Conservation in Art – Enhancing the Damage: Part 1

In most cases of restoration, clients want their items to as “good as new”, and in some cases the client would like the piece “aged, but spruced up a bit”. However, it is not often, that a client would like the damaged to be enhanced. This is however, exactly the notion for Artist Tatiane Freitas, whose series My New Old Chair enhances the damage to antique furniture, allowing the viewer to acknowledge the history of the piece, while making the structure whole again.

Her series explores the notion of repair, and how the life of the furniture changes with the times. In these cases, the chairs are damaged beyond traditional repair, as the majority of the original material is lost. While fabricating the missing areas of the chairs are very possible, Freitas would like to acknowledge and contrast antiquated furniture with tools of modernity. The chair, now repaired with a clear acrylic, is structurally sound, but suggests an ode to importance of its history.

Acrylic is a synthetic material, which was developed in the early 1900s, and became popular in production in the early 1950s. It is known for its durability, sleek design and translucency. To contrast, wood is an organic material, which has been used since the beginning of time, and while it is also known for its durability, its organic nature lends itself to damage, warping and decay. By contrasting these materials, Freitas comments on the innovation of household materials, while stressing the importance of preserving our past.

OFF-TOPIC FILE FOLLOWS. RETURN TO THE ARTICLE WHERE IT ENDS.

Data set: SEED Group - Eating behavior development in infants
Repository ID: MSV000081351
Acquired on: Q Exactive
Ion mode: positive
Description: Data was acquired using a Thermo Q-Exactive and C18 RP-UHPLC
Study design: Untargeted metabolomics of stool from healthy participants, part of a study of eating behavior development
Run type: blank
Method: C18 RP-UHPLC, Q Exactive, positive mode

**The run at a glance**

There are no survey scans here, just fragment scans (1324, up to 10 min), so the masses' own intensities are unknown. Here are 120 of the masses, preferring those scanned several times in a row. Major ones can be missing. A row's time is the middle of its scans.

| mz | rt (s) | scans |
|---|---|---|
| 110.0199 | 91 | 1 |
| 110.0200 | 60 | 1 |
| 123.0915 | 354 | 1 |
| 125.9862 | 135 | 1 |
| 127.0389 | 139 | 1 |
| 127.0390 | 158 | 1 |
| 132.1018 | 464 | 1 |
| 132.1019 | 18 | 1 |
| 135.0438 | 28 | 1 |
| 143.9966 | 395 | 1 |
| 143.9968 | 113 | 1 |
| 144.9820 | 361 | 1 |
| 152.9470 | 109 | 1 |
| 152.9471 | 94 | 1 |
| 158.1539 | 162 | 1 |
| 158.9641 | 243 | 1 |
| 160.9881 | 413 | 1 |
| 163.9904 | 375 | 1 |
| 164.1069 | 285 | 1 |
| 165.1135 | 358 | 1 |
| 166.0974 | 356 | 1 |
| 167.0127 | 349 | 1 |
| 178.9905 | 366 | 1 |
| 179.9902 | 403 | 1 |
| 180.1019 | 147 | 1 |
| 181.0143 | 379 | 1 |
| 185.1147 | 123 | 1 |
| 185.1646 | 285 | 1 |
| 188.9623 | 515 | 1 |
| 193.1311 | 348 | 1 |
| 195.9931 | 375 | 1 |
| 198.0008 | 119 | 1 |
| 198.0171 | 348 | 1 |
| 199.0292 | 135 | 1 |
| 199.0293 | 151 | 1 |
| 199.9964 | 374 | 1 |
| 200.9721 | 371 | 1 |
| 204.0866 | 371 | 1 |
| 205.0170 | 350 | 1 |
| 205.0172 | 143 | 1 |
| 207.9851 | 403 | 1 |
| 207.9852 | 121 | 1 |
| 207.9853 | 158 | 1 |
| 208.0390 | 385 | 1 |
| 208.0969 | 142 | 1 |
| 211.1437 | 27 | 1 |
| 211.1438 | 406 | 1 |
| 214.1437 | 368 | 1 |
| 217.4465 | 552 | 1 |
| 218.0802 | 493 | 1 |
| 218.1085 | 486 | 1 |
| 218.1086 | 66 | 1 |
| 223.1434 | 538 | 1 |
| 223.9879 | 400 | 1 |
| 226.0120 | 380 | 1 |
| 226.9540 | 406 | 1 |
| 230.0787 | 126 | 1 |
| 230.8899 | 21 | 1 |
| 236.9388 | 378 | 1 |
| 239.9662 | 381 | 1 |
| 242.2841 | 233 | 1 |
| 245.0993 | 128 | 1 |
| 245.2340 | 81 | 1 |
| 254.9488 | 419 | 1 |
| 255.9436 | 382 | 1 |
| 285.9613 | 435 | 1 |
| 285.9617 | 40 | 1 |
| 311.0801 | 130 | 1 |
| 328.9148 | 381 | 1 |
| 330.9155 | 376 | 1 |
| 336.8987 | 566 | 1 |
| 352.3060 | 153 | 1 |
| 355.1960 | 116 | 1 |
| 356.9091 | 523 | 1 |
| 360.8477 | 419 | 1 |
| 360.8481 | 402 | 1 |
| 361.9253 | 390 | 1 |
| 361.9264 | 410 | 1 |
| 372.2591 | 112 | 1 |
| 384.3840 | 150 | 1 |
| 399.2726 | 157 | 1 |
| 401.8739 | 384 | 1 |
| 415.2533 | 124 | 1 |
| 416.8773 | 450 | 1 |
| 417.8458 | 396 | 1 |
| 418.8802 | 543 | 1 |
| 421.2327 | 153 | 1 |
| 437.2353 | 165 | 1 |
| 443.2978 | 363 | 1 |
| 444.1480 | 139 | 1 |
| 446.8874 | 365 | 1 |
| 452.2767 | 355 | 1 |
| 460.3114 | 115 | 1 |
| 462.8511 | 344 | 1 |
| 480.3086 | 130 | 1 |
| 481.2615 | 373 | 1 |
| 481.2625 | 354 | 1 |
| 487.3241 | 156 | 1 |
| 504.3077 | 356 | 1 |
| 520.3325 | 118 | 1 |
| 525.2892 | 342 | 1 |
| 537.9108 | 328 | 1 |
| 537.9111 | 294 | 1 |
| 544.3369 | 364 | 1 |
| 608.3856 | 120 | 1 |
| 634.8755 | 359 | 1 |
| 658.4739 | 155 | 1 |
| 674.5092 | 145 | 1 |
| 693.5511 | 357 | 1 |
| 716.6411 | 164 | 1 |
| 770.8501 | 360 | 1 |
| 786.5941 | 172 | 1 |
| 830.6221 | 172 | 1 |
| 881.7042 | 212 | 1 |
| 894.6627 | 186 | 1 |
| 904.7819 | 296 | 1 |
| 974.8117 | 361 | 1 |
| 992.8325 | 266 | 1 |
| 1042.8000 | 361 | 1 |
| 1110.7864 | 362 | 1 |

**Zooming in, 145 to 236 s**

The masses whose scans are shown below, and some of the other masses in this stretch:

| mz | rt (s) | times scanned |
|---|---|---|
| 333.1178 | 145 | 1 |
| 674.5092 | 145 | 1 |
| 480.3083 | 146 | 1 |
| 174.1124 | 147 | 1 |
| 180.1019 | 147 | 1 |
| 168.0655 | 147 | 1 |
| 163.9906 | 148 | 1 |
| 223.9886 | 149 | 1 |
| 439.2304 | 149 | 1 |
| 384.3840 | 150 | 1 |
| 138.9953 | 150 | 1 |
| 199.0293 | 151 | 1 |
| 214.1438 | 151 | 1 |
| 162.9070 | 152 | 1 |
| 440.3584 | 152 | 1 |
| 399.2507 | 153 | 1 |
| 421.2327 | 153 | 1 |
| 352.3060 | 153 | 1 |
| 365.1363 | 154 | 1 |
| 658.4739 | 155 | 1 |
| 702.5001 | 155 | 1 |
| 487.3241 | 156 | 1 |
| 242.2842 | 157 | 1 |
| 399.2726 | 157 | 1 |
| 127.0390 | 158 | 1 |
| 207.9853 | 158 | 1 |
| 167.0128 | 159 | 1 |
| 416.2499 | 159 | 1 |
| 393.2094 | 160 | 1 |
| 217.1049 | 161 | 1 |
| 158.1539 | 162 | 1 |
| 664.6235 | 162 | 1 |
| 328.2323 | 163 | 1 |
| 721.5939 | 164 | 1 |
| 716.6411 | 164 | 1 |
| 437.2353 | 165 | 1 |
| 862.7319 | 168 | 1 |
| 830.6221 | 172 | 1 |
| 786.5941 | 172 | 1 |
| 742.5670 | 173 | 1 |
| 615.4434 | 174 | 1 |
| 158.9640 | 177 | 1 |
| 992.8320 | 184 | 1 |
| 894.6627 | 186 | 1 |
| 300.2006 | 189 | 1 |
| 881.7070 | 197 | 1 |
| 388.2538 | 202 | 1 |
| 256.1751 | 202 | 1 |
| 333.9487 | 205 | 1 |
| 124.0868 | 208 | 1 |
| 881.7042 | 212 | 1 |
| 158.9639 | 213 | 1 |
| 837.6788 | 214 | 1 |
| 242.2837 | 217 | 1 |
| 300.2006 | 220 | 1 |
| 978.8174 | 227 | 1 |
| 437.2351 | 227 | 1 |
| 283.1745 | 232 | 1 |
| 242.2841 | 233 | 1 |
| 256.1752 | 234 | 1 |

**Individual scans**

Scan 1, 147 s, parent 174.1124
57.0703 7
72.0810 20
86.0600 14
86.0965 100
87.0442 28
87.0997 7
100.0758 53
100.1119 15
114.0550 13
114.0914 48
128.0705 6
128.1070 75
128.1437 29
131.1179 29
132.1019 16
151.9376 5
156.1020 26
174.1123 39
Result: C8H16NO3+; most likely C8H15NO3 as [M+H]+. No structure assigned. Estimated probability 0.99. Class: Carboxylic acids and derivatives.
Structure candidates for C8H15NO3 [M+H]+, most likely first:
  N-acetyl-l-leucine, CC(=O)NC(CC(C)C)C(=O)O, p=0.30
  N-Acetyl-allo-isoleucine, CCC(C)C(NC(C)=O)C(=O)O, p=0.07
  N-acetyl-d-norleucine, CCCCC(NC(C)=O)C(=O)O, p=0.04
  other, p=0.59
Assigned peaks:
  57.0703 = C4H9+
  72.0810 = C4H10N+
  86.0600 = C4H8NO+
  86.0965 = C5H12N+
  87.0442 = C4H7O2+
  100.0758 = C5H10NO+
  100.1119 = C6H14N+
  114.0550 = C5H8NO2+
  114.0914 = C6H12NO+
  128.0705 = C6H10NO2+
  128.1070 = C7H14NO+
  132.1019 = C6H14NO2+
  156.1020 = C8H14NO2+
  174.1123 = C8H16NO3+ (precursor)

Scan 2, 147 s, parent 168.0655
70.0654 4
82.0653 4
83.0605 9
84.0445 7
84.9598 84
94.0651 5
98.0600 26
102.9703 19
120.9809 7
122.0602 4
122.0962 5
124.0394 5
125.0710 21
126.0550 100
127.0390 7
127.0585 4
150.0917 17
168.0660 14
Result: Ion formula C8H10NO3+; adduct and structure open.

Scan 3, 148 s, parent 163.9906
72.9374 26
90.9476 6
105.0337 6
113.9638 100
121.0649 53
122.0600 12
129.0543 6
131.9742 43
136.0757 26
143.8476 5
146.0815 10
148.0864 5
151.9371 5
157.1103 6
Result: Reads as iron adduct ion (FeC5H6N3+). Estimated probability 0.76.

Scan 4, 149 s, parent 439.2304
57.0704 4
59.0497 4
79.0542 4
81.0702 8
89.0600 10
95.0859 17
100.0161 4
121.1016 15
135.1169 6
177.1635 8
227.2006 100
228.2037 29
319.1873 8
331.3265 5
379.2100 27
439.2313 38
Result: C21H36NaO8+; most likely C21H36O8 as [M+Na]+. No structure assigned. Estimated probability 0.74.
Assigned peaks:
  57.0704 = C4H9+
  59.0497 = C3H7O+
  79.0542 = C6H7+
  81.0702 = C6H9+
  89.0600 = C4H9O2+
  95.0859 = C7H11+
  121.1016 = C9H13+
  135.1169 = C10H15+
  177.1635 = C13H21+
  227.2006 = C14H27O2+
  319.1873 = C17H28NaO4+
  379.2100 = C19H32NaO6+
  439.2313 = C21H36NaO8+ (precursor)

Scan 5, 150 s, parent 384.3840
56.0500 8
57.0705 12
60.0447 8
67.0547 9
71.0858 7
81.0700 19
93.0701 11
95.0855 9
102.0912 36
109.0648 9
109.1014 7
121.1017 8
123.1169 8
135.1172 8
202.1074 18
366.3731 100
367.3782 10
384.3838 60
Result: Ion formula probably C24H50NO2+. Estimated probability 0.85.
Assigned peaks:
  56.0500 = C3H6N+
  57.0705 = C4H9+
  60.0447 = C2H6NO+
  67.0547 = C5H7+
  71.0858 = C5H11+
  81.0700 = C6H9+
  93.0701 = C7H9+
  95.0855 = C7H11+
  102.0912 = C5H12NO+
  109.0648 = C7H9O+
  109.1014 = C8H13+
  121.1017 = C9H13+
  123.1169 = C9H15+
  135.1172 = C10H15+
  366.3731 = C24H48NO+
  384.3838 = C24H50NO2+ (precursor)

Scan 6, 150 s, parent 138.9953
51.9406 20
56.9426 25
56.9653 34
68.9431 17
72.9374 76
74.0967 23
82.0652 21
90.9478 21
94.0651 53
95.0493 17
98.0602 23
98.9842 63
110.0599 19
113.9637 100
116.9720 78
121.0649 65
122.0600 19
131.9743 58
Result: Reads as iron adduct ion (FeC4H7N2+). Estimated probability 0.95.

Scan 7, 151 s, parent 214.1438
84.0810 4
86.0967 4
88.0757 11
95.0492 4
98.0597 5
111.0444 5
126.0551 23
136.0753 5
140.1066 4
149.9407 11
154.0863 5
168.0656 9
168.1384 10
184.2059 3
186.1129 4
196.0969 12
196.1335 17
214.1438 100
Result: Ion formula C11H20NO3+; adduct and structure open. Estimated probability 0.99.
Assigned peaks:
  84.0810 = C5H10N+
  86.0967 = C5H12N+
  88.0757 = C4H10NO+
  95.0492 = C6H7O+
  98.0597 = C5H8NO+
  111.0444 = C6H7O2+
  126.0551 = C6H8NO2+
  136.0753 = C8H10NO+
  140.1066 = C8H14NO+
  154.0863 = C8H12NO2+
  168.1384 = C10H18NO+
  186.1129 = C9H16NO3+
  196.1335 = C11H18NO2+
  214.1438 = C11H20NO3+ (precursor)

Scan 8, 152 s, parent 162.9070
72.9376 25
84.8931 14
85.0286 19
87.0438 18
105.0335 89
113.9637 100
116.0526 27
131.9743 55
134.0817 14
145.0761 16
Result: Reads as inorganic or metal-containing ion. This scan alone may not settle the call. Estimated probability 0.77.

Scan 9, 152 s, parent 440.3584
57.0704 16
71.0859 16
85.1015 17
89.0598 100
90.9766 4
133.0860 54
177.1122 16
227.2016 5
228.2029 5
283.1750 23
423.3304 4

In Freitas’ artist’s statement, she notes that she always wanted to create pieces “which will endure the harshness of time, and therefore, bring to their new owners the memories evoked in her, many lost in history.” With its new design, the piece is not only an interesting conversation starter, it intermingles its existing history with modern times, creating new memories and new life.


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